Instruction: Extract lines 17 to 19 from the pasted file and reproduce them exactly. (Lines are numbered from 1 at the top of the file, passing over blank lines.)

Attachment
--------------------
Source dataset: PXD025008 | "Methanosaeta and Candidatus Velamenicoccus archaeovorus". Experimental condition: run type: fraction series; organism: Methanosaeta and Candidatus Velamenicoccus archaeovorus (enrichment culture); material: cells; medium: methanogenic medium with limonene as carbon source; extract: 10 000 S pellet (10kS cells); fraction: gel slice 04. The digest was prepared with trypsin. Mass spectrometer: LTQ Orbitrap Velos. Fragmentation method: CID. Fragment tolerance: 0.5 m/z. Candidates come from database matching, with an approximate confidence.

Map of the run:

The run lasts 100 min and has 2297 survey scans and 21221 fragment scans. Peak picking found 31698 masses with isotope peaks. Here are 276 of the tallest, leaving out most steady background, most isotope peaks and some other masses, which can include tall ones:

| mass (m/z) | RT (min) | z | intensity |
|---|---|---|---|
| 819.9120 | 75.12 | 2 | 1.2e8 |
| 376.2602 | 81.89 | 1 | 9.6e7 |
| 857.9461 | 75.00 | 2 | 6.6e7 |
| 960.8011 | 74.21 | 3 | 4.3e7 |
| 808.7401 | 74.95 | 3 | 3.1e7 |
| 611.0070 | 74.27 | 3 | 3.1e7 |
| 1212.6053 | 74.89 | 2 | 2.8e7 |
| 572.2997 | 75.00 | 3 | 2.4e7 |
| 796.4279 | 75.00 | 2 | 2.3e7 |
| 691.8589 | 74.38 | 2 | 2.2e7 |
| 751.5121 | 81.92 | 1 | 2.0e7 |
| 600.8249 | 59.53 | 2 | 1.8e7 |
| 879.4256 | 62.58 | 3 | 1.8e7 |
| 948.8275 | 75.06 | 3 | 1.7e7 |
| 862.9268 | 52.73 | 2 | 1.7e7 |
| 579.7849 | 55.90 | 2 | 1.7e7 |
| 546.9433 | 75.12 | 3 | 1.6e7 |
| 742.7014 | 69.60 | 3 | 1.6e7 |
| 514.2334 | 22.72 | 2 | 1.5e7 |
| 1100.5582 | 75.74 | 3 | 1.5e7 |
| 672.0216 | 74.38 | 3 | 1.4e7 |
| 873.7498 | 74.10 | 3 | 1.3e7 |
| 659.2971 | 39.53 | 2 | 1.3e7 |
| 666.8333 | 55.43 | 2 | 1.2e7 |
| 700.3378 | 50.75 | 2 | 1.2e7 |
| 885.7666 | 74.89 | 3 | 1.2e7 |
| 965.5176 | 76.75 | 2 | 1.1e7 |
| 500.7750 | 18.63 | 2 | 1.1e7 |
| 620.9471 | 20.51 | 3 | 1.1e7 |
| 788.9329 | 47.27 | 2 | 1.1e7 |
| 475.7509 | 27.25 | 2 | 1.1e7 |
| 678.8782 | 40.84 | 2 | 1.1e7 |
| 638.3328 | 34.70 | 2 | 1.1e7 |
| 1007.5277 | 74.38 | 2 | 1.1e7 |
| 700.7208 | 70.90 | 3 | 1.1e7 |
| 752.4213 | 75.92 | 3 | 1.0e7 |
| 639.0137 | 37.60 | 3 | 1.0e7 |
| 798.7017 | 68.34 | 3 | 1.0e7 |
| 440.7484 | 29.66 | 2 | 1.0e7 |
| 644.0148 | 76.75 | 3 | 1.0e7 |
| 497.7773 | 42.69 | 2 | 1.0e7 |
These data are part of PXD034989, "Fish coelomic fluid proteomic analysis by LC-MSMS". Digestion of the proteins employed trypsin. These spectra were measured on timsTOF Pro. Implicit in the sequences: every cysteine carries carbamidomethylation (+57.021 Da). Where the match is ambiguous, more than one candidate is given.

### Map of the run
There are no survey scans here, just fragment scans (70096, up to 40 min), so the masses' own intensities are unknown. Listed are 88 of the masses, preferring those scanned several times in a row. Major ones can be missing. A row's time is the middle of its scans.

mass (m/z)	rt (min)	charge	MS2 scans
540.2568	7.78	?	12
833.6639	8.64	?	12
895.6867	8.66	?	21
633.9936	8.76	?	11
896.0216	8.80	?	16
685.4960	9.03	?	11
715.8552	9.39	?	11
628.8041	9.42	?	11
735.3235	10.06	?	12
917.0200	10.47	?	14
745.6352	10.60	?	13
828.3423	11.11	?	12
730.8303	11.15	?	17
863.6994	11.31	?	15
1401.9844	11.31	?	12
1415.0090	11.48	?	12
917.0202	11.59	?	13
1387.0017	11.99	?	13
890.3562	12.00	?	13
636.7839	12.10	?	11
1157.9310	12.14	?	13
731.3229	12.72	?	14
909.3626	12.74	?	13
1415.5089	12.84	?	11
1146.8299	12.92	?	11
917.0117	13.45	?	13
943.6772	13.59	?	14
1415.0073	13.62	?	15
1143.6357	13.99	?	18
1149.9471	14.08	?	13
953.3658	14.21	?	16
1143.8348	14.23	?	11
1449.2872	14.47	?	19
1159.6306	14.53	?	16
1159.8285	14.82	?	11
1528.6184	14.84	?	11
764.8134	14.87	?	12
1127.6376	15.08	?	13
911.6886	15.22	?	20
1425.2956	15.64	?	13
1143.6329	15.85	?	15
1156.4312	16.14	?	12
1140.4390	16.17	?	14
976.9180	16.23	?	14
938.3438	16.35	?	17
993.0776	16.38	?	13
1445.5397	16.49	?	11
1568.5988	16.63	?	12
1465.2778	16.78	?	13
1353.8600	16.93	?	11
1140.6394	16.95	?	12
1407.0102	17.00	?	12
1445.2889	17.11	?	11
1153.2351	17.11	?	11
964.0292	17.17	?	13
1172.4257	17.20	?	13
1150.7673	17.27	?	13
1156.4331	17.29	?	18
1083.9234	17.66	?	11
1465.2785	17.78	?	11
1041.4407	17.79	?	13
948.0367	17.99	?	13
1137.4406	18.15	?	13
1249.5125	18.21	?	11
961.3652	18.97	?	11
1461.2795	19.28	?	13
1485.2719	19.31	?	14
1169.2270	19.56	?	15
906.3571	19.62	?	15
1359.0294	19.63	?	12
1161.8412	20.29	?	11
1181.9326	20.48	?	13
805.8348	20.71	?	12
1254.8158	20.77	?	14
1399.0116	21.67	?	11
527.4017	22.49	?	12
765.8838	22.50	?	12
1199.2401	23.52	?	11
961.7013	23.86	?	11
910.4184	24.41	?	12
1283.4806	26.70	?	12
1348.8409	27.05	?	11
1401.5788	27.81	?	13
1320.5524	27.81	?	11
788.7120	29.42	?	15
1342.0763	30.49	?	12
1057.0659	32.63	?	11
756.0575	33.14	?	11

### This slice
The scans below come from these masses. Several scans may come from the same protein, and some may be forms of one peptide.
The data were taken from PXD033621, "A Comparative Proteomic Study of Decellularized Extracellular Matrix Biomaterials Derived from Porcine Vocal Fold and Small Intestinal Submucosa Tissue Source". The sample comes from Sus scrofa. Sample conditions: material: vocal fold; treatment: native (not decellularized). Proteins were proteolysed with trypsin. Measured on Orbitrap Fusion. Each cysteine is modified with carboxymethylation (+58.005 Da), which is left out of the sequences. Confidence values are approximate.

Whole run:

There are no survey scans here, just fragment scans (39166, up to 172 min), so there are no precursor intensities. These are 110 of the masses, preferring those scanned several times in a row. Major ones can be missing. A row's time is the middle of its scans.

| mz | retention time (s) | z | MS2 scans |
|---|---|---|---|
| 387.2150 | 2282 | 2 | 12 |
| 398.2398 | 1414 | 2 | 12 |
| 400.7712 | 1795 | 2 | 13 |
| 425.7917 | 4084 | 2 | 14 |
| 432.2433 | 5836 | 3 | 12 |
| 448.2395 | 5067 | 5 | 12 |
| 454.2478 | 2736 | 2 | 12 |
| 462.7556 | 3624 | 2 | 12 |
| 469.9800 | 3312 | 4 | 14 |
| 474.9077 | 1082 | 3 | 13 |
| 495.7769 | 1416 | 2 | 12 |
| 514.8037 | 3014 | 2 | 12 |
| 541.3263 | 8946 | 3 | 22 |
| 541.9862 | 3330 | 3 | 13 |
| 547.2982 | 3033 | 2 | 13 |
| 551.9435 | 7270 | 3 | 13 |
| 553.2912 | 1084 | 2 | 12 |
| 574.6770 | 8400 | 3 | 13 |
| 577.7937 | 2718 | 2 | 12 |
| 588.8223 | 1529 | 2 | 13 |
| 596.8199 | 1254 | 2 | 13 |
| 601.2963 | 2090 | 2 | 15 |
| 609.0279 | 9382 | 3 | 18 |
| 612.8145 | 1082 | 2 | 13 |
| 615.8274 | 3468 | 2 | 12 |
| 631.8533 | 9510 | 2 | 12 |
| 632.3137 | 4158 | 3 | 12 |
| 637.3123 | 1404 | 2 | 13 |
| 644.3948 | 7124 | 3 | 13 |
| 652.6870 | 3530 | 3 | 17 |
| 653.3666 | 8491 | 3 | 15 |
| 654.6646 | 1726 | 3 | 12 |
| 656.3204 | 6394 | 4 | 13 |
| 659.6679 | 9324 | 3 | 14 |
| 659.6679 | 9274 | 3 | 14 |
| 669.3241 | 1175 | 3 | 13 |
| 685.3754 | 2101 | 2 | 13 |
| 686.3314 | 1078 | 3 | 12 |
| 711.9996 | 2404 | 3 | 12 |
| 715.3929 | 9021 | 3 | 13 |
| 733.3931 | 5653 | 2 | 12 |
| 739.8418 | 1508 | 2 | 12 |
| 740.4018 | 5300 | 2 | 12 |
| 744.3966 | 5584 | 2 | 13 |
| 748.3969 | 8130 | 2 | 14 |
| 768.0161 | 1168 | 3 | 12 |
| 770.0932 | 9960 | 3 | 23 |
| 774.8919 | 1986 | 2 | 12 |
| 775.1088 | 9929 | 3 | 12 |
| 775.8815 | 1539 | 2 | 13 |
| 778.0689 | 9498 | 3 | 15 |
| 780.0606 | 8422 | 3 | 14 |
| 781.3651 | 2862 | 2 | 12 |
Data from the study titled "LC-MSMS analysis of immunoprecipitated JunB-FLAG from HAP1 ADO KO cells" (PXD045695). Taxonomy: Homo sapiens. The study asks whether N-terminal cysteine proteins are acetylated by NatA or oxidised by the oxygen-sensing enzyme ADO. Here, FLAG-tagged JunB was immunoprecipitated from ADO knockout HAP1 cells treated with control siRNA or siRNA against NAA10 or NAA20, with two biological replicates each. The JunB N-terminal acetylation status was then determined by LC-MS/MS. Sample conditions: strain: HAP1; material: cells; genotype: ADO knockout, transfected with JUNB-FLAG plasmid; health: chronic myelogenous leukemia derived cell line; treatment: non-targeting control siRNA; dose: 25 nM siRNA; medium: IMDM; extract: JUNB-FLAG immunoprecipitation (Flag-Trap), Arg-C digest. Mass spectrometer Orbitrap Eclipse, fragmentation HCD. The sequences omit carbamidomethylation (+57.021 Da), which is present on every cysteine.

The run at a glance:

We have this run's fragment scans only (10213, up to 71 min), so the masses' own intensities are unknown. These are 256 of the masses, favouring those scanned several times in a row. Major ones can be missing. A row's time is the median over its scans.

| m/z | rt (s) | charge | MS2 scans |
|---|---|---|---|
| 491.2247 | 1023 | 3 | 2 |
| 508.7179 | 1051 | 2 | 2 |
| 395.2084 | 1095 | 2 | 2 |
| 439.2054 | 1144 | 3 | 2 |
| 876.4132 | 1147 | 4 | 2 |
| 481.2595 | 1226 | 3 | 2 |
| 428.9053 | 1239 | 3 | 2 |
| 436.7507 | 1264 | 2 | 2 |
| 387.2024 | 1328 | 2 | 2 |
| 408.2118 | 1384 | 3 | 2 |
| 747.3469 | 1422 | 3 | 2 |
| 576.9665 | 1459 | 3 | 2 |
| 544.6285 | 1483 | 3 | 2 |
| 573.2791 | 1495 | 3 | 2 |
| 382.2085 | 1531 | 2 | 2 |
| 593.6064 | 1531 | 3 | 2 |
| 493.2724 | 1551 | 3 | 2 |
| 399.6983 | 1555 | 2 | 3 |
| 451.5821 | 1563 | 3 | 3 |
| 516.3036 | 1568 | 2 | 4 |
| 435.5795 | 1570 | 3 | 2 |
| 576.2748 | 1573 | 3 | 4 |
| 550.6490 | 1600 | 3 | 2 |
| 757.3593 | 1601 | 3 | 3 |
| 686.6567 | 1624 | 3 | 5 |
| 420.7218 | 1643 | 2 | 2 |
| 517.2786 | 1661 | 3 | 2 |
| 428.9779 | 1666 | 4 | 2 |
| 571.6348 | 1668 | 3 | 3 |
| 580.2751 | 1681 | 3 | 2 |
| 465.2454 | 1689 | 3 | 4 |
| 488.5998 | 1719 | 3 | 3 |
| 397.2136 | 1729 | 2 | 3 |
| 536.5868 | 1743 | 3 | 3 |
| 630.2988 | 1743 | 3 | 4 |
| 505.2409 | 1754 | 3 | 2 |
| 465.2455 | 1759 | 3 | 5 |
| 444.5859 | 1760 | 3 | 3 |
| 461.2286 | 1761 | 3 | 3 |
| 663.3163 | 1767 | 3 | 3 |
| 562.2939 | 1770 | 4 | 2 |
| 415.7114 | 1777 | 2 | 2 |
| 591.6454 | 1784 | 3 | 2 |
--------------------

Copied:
| 600.8249 | 59.53 | 2 | 1.8e7 |
| 879.4256 | 62.58 | 3 | 1.8e7 |
| 948.8275 | 75.06 | 3 | 1.7e7 |